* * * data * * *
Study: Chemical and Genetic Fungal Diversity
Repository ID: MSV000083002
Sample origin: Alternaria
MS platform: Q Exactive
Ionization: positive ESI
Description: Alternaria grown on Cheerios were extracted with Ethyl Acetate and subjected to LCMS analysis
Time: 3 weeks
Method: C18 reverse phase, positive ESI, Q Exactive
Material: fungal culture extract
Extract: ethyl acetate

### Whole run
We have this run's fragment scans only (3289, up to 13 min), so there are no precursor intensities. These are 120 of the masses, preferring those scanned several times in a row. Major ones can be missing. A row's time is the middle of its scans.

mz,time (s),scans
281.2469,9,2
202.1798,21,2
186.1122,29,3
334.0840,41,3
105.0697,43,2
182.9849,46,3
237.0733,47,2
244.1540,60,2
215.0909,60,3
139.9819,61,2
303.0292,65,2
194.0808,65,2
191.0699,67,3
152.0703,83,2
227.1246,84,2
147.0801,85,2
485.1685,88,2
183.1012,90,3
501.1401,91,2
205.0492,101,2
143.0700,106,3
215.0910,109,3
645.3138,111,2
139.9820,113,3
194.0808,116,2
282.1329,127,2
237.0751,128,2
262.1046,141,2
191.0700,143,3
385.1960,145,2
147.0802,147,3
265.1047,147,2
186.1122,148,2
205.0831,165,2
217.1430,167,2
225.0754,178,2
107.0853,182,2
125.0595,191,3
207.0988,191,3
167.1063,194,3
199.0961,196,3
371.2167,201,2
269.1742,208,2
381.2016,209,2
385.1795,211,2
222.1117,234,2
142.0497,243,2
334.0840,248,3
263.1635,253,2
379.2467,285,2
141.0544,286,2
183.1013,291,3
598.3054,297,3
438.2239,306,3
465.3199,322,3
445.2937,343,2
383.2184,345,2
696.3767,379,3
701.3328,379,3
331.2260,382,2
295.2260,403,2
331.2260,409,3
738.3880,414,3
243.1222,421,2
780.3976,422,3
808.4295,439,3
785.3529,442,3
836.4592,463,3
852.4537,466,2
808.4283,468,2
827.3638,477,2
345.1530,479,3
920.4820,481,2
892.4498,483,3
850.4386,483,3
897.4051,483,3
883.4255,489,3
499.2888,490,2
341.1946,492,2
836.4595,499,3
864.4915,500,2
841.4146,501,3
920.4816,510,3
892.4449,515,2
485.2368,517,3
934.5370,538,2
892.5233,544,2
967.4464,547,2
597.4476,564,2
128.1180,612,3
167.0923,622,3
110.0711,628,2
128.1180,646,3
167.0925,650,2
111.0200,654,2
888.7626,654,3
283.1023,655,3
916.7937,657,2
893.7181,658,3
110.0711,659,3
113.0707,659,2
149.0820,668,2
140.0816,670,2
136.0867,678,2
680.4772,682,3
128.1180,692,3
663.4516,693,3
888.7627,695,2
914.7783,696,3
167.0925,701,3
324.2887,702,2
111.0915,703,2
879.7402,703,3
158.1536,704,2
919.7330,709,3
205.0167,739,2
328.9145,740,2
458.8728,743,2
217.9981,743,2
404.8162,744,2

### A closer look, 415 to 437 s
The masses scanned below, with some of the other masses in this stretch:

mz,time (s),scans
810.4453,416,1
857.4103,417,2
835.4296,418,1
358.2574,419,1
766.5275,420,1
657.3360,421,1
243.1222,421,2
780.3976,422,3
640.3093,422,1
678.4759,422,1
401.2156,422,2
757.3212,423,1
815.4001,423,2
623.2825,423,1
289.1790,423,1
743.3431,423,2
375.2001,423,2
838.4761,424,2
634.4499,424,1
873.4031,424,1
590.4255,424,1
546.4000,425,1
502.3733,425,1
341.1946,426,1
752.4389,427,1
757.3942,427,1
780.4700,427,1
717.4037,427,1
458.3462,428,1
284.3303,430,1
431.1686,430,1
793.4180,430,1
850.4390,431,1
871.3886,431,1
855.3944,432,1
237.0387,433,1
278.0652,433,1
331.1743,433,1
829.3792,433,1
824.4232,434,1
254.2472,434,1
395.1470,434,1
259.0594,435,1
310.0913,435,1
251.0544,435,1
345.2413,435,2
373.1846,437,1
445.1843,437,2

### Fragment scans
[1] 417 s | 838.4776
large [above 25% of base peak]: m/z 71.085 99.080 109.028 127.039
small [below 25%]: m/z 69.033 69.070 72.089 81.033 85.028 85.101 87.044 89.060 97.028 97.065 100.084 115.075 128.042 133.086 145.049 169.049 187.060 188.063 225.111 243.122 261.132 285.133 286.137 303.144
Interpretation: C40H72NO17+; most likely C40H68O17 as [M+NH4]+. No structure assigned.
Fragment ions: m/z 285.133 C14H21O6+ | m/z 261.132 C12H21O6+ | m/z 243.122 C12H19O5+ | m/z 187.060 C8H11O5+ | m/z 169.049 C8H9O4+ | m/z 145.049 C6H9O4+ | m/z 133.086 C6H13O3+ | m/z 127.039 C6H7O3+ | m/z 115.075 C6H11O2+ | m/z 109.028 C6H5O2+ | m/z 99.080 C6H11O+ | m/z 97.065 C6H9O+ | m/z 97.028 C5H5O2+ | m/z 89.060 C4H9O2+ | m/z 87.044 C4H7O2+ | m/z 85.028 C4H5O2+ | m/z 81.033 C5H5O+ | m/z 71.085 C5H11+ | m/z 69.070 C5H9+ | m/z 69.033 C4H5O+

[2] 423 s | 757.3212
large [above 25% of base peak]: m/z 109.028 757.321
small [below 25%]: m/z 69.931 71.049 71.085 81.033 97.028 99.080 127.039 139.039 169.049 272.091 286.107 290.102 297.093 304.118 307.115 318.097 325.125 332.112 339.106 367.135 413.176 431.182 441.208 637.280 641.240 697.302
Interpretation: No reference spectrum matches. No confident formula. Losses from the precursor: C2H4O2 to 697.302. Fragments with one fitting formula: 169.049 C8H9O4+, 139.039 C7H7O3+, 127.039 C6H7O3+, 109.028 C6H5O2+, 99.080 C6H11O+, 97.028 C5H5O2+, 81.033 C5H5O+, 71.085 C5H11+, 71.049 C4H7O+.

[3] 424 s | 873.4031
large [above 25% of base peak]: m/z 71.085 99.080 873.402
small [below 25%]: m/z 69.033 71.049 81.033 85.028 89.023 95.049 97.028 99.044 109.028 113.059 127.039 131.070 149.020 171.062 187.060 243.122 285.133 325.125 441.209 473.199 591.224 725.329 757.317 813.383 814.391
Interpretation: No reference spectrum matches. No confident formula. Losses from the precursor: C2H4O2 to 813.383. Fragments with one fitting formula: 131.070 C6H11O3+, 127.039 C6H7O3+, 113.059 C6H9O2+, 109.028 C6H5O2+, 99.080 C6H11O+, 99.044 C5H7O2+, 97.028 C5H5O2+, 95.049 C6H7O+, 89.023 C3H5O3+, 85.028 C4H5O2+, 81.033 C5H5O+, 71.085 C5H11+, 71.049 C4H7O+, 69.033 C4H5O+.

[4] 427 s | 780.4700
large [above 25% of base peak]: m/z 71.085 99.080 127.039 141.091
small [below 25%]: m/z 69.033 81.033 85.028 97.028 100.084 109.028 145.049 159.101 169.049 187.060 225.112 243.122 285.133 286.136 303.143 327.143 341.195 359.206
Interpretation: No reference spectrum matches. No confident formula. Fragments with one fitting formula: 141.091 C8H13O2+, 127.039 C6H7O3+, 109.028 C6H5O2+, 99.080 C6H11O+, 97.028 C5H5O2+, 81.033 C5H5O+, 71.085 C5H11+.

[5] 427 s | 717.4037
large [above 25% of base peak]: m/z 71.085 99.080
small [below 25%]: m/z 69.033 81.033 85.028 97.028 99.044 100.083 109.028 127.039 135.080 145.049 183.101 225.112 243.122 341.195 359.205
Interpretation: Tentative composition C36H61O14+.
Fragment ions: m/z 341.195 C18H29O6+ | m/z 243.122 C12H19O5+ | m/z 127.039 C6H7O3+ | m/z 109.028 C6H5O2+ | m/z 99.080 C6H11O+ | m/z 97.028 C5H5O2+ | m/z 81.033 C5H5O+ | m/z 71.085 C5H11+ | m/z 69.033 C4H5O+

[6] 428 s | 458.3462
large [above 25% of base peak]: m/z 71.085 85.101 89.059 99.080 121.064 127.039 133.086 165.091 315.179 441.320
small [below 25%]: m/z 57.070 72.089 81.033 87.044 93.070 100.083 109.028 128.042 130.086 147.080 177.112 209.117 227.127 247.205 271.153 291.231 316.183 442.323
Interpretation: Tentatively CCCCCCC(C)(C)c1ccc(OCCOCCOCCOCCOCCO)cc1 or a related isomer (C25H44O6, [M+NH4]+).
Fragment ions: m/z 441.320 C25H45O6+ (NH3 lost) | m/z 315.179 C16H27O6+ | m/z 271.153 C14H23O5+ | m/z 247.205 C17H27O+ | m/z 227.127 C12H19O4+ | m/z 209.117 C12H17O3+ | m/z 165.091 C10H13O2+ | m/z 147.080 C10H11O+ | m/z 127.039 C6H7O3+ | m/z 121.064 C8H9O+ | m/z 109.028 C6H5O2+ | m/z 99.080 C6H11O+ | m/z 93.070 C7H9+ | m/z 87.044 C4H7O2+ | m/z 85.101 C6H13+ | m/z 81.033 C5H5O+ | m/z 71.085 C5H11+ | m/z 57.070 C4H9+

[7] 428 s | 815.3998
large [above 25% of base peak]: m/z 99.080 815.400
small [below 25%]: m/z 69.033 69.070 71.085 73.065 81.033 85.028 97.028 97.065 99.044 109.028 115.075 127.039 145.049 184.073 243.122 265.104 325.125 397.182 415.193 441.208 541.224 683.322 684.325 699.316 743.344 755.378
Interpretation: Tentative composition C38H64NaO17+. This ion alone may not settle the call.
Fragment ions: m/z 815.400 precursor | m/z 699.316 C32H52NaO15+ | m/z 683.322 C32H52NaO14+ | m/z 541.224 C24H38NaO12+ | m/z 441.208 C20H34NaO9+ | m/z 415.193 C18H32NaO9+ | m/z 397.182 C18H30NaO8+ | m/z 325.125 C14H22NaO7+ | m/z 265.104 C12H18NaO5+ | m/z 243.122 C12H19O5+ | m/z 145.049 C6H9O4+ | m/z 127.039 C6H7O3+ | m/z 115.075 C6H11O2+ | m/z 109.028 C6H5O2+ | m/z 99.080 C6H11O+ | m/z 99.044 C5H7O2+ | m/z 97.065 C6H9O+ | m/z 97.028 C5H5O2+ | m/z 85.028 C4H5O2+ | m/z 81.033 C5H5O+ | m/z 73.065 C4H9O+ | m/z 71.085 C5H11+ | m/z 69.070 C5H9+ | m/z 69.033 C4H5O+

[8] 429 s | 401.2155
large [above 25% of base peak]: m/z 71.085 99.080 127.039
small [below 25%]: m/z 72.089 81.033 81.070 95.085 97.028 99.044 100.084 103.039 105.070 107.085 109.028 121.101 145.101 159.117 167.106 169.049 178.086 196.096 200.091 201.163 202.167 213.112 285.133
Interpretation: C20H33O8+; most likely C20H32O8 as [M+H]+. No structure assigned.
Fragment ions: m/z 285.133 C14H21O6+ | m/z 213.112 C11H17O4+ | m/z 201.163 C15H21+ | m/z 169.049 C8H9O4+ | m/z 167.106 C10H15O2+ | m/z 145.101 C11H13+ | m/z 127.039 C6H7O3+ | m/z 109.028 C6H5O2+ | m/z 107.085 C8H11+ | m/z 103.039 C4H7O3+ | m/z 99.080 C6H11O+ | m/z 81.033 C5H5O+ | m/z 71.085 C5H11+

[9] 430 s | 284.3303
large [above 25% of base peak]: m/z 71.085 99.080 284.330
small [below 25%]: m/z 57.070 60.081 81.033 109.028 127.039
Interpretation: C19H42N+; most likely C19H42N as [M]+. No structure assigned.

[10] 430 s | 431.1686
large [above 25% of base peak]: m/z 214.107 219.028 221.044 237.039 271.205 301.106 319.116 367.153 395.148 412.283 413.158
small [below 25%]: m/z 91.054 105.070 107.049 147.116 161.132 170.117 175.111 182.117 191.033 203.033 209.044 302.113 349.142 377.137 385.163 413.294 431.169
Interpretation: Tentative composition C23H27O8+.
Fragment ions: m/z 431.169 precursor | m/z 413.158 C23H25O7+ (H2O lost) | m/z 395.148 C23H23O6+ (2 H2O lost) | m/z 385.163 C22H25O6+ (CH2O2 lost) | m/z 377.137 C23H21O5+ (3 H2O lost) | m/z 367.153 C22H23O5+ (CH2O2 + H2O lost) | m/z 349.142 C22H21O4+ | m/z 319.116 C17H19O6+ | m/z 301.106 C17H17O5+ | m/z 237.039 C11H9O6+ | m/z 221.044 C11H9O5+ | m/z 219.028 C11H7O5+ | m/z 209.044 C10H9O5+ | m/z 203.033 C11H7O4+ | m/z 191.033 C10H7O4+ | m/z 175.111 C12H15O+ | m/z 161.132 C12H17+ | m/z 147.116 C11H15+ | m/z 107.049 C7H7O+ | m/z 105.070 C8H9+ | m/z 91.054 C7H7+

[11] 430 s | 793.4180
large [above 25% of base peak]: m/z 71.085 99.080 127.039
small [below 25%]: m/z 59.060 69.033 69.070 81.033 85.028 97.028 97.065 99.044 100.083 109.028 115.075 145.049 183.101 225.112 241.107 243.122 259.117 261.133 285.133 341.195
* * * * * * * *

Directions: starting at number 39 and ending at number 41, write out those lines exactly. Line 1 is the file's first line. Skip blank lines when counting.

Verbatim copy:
282.1329,127,2
237.0751,128,2
262.1046,141,2